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Speak freely: FIRs against journos

Readers' Speak: Calcutta artisans constructing one of the tallest statues of a reclining Buddha
Representational image.
Representational image.

Published 03.02.21, 01:33 AM

Sir — The Editors Guild of India, as well as citizens, has rightly condemned the filing of first information reports against senior editors and journalists for reporting on the tractor parade undertaken by protesting farmers and the ensuing violence in Delhi on Republic Day, calling it an attempt to “intimidate, harass and stifle” the media (“Eerie silence”, Feb 1). The Guild has demanded that such FIRs be withdrawn immediately and the media be allowed to report freely, without fear.

 It has been claimed that the journalists have been specifically targeted for reporting about the death of a protester on their personal social media handles as well as on those of the publications they lead and represent. The intimidating tactics used by the police in Uttar Pradesh and Madhya Pradesh must be strongly criticized. Besides the Congress member of parliament, Shashi Tharoor, six journalists have been booked by Noida police for sedition, among other charges. The FIR was lodged following a complaint by a resident who alleged that ‘digital broadcast’ and ‘social media posts’ by these people were responsible for the violence during the rally.


Bhagwan Thadani,

Sir — The FIRs lodged in Noida and Bhopal against six senior journalists and the Congress MP, Shashi Tharoor, accusing them of several offences ranging from sedition to harming national integrity and promoting communal disharmony smacks of intimidation rather than any real concern for the rule of law. Along with police personnel, journalists were also at the front lines of the chaotic tractor rally on Republic Day. At the time, some accounts of a protester’s death did the rounds claiming that he died of a bullet injury. But when the Delhi police released the video of his tractor overturning, those like the journalist, Rajdeep Sardesai, promptly switched to the official version.

As the Editors Guild of India has emphasized, it is common in journalism for fresh information to contradict earlier accounts, especially when there is action on multiple fronts. To construe these accounts as malicious, with the intent to destroy communal harmony and incite violence, is like shooting the messenger. The fact that the police in two states lodged similar FIRs prodded by private complainants highlights how accusing journalists of sedition is becoming a fairly common tack. A few weeks ago, three journalists in Manipur became victims of a similar chain of events. It is ironical that the provision of sedition, which used to be invoked by the British against Indian nationalists, accusing them of traitorous behaviour, is now being invoked against the country’s own citizens.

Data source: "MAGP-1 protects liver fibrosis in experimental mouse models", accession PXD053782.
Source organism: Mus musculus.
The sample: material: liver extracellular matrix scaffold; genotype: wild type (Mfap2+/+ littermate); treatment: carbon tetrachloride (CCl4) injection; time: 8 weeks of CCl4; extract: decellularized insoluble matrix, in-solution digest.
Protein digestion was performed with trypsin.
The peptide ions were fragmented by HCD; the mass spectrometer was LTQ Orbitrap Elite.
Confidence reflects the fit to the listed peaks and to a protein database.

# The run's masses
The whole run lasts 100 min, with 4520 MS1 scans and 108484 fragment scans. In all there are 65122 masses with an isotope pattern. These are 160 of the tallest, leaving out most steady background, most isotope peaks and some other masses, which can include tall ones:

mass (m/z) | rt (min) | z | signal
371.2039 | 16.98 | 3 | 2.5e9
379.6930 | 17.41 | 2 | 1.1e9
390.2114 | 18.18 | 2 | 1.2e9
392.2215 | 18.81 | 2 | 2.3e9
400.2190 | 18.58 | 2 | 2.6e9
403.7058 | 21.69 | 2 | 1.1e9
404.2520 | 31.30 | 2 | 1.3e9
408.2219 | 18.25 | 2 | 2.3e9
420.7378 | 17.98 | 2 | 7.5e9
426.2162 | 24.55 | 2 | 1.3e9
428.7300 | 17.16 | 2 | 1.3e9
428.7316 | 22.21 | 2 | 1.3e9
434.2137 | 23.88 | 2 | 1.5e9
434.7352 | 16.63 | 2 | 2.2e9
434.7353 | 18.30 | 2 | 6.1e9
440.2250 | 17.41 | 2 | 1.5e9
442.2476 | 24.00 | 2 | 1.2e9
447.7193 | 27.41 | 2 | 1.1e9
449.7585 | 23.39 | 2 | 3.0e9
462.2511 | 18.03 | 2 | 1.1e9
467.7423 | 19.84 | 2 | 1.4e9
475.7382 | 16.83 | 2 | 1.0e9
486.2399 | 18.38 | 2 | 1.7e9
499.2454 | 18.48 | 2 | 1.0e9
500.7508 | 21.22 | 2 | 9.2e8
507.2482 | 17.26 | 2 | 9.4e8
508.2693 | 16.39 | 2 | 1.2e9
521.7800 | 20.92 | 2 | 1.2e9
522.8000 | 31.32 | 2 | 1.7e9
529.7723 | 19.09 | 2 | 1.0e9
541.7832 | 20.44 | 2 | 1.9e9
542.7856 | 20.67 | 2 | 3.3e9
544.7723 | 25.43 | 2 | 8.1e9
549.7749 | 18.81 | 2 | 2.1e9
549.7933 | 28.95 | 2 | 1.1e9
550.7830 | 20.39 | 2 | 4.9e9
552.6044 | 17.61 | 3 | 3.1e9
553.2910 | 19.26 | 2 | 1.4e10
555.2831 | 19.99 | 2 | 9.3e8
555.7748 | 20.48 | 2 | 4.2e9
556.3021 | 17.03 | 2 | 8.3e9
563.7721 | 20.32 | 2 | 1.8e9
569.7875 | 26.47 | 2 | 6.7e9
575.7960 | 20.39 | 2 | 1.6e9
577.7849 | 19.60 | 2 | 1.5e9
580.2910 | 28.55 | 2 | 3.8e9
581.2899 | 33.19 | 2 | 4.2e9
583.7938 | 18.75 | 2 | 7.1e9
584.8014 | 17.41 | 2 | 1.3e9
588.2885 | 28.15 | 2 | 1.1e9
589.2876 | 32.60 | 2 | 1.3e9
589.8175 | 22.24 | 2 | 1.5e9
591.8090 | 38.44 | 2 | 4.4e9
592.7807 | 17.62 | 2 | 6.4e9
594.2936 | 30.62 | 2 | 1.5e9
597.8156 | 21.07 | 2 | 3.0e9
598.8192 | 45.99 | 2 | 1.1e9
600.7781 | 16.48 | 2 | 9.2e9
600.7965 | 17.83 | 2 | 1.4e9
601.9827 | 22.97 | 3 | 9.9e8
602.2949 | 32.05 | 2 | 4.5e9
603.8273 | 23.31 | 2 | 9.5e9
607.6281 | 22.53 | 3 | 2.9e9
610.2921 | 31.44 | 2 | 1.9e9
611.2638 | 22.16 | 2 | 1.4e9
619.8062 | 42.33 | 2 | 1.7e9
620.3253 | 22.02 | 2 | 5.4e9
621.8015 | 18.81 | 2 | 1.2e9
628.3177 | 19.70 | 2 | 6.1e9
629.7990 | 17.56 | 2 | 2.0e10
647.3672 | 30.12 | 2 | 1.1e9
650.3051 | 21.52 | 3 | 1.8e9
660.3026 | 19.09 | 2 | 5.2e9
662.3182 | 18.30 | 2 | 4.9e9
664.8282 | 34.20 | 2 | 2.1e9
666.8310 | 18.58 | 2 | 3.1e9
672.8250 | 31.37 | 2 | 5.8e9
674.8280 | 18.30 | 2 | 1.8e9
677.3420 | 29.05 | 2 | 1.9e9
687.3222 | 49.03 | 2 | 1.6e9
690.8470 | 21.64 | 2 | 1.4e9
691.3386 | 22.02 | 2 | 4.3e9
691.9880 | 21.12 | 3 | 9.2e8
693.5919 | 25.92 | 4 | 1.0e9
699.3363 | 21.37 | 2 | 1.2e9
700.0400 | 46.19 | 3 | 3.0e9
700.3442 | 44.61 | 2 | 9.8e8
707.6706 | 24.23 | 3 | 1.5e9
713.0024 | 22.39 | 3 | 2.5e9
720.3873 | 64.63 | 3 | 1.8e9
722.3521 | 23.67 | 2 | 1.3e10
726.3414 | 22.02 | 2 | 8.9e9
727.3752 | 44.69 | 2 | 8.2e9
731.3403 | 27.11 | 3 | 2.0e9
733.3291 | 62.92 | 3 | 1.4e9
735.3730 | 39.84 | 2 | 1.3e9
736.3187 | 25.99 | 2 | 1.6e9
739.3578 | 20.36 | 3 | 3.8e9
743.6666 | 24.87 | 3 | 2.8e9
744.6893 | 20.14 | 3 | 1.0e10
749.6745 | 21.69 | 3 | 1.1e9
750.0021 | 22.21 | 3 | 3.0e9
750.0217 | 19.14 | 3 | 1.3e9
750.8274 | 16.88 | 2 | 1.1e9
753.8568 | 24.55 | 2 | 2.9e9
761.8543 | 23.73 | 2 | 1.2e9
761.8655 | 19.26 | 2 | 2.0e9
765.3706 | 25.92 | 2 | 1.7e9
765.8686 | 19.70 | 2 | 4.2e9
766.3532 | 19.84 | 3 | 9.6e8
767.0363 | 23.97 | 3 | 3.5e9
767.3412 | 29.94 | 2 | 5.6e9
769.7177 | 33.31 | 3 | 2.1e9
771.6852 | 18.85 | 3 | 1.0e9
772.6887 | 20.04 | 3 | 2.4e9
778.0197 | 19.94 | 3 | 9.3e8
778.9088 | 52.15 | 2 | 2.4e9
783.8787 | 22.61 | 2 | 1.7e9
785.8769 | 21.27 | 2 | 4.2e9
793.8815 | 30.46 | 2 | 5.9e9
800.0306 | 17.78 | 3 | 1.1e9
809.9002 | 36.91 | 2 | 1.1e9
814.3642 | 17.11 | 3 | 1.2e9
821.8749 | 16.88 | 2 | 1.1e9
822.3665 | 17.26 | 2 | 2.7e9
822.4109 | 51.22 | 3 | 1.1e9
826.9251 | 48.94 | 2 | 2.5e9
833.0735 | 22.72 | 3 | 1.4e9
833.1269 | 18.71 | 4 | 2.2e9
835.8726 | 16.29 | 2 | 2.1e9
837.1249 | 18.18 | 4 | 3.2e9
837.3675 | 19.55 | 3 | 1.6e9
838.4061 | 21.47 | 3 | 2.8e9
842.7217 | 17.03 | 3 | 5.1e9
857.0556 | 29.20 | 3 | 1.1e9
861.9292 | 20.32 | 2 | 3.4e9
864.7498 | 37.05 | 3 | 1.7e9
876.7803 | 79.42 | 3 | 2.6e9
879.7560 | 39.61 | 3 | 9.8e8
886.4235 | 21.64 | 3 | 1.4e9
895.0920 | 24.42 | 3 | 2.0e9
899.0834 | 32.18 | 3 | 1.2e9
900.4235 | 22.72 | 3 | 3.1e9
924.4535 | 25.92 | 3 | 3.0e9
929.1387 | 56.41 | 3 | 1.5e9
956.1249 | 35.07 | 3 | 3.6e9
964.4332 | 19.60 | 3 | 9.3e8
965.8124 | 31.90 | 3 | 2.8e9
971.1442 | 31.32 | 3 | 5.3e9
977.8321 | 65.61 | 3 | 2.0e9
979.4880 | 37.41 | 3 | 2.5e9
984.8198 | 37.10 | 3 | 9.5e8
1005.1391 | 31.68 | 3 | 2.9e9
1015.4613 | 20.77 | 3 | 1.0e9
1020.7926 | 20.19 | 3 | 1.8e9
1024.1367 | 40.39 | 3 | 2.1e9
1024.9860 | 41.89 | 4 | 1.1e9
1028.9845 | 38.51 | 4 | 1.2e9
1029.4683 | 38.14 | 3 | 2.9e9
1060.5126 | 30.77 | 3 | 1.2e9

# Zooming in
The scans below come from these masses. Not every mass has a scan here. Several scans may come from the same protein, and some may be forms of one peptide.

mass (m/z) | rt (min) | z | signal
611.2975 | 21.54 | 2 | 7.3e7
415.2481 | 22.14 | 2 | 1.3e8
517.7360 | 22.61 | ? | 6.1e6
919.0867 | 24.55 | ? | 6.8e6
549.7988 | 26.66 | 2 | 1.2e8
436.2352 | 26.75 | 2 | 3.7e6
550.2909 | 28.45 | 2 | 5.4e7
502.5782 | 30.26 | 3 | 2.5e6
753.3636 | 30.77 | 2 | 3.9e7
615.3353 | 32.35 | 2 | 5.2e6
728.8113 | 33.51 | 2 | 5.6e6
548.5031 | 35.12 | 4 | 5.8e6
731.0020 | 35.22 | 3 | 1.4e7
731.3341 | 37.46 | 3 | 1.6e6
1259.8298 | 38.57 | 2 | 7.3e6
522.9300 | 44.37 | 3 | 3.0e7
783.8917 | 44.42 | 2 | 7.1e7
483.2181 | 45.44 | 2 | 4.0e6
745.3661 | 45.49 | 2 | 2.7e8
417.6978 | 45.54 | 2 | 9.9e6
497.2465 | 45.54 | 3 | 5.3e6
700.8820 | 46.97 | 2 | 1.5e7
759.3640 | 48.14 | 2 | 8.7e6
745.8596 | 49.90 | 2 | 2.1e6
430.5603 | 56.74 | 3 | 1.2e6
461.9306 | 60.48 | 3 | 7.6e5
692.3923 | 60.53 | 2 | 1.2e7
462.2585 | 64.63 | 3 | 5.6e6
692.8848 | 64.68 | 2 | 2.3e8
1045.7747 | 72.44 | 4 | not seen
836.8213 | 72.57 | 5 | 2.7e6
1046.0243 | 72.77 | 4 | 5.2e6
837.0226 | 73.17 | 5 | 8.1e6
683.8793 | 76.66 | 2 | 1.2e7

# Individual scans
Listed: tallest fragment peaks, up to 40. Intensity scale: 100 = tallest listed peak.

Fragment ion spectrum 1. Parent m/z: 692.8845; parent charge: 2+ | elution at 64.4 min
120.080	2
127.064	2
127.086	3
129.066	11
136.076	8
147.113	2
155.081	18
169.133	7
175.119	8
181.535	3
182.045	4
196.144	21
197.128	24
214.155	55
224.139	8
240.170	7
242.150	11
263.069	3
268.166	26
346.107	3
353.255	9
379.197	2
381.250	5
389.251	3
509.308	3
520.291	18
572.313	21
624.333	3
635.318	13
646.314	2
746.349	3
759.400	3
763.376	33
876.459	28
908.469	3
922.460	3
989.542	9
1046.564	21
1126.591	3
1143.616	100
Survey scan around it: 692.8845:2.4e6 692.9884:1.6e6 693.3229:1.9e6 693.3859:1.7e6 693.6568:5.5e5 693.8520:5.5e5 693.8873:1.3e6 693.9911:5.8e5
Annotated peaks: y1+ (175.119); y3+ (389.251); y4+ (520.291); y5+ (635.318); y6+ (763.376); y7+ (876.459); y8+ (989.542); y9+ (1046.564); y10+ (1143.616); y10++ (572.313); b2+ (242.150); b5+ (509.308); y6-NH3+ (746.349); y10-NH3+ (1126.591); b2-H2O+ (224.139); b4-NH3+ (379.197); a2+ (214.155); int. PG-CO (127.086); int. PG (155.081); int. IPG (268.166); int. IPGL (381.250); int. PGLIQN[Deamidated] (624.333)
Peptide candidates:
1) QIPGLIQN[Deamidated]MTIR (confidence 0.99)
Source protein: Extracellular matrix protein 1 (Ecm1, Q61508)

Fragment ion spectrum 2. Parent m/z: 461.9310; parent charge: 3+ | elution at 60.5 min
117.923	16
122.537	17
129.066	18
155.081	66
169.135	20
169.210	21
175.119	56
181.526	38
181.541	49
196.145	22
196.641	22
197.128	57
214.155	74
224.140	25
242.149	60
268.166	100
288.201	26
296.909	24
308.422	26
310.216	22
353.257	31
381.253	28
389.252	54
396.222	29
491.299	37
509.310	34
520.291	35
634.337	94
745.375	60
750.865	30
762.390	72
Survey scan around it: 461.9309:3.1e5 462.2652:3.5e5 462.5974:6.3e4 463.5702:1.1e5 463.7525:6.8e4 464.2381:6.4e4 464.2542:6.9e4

Repurposing sedition against journalists negates the founding tenets of the Indian democracy, recognizing the rights of news media to report without fear or favour. The press has stood tall alongside the other organs of the Indian State in discharging its duties. Private complainants are entitled to their opinion. But the police is expected to understand the critical role of the free press in protecting democratic institutions. These cases may therefore be immediately withdrawn. The Supreme Court, too, must take note of how its guidelines on narrowing the application of the sedition law have fallen on deaf ears.

Khokan Das,

Sir — It is shocking how biased governments and the police can be when it comes to the freedom of the press. While officials go out of their way to defend certain journalists who openly support the ruling dispensation, the freedom of some others is encroached upon by using any possible excuse. The press is the fourth pillar of democracy, and must be allowed to function freely.

Sambit Sharma,
New Delhi

Better path

Sir — Artisans of Calcutta are constructing one of the tallest statues of a reclining Buddha in India to be transported to Gaya, the birthplace of the spiritual leader. Almost every year, hundreds of tourists visit Gaya to pay their respects to the Buddha. This project is good news for the artisans of Bengal whose livelihood had suffered last year owing to the pandemic. It is also expected to boost tourism in Bihar. Yet, one cannot help but wonder if the amount of money allocated for this project could not be used to build educational institutions or hospitals given the trying times we are living in.

Aratrika Sen,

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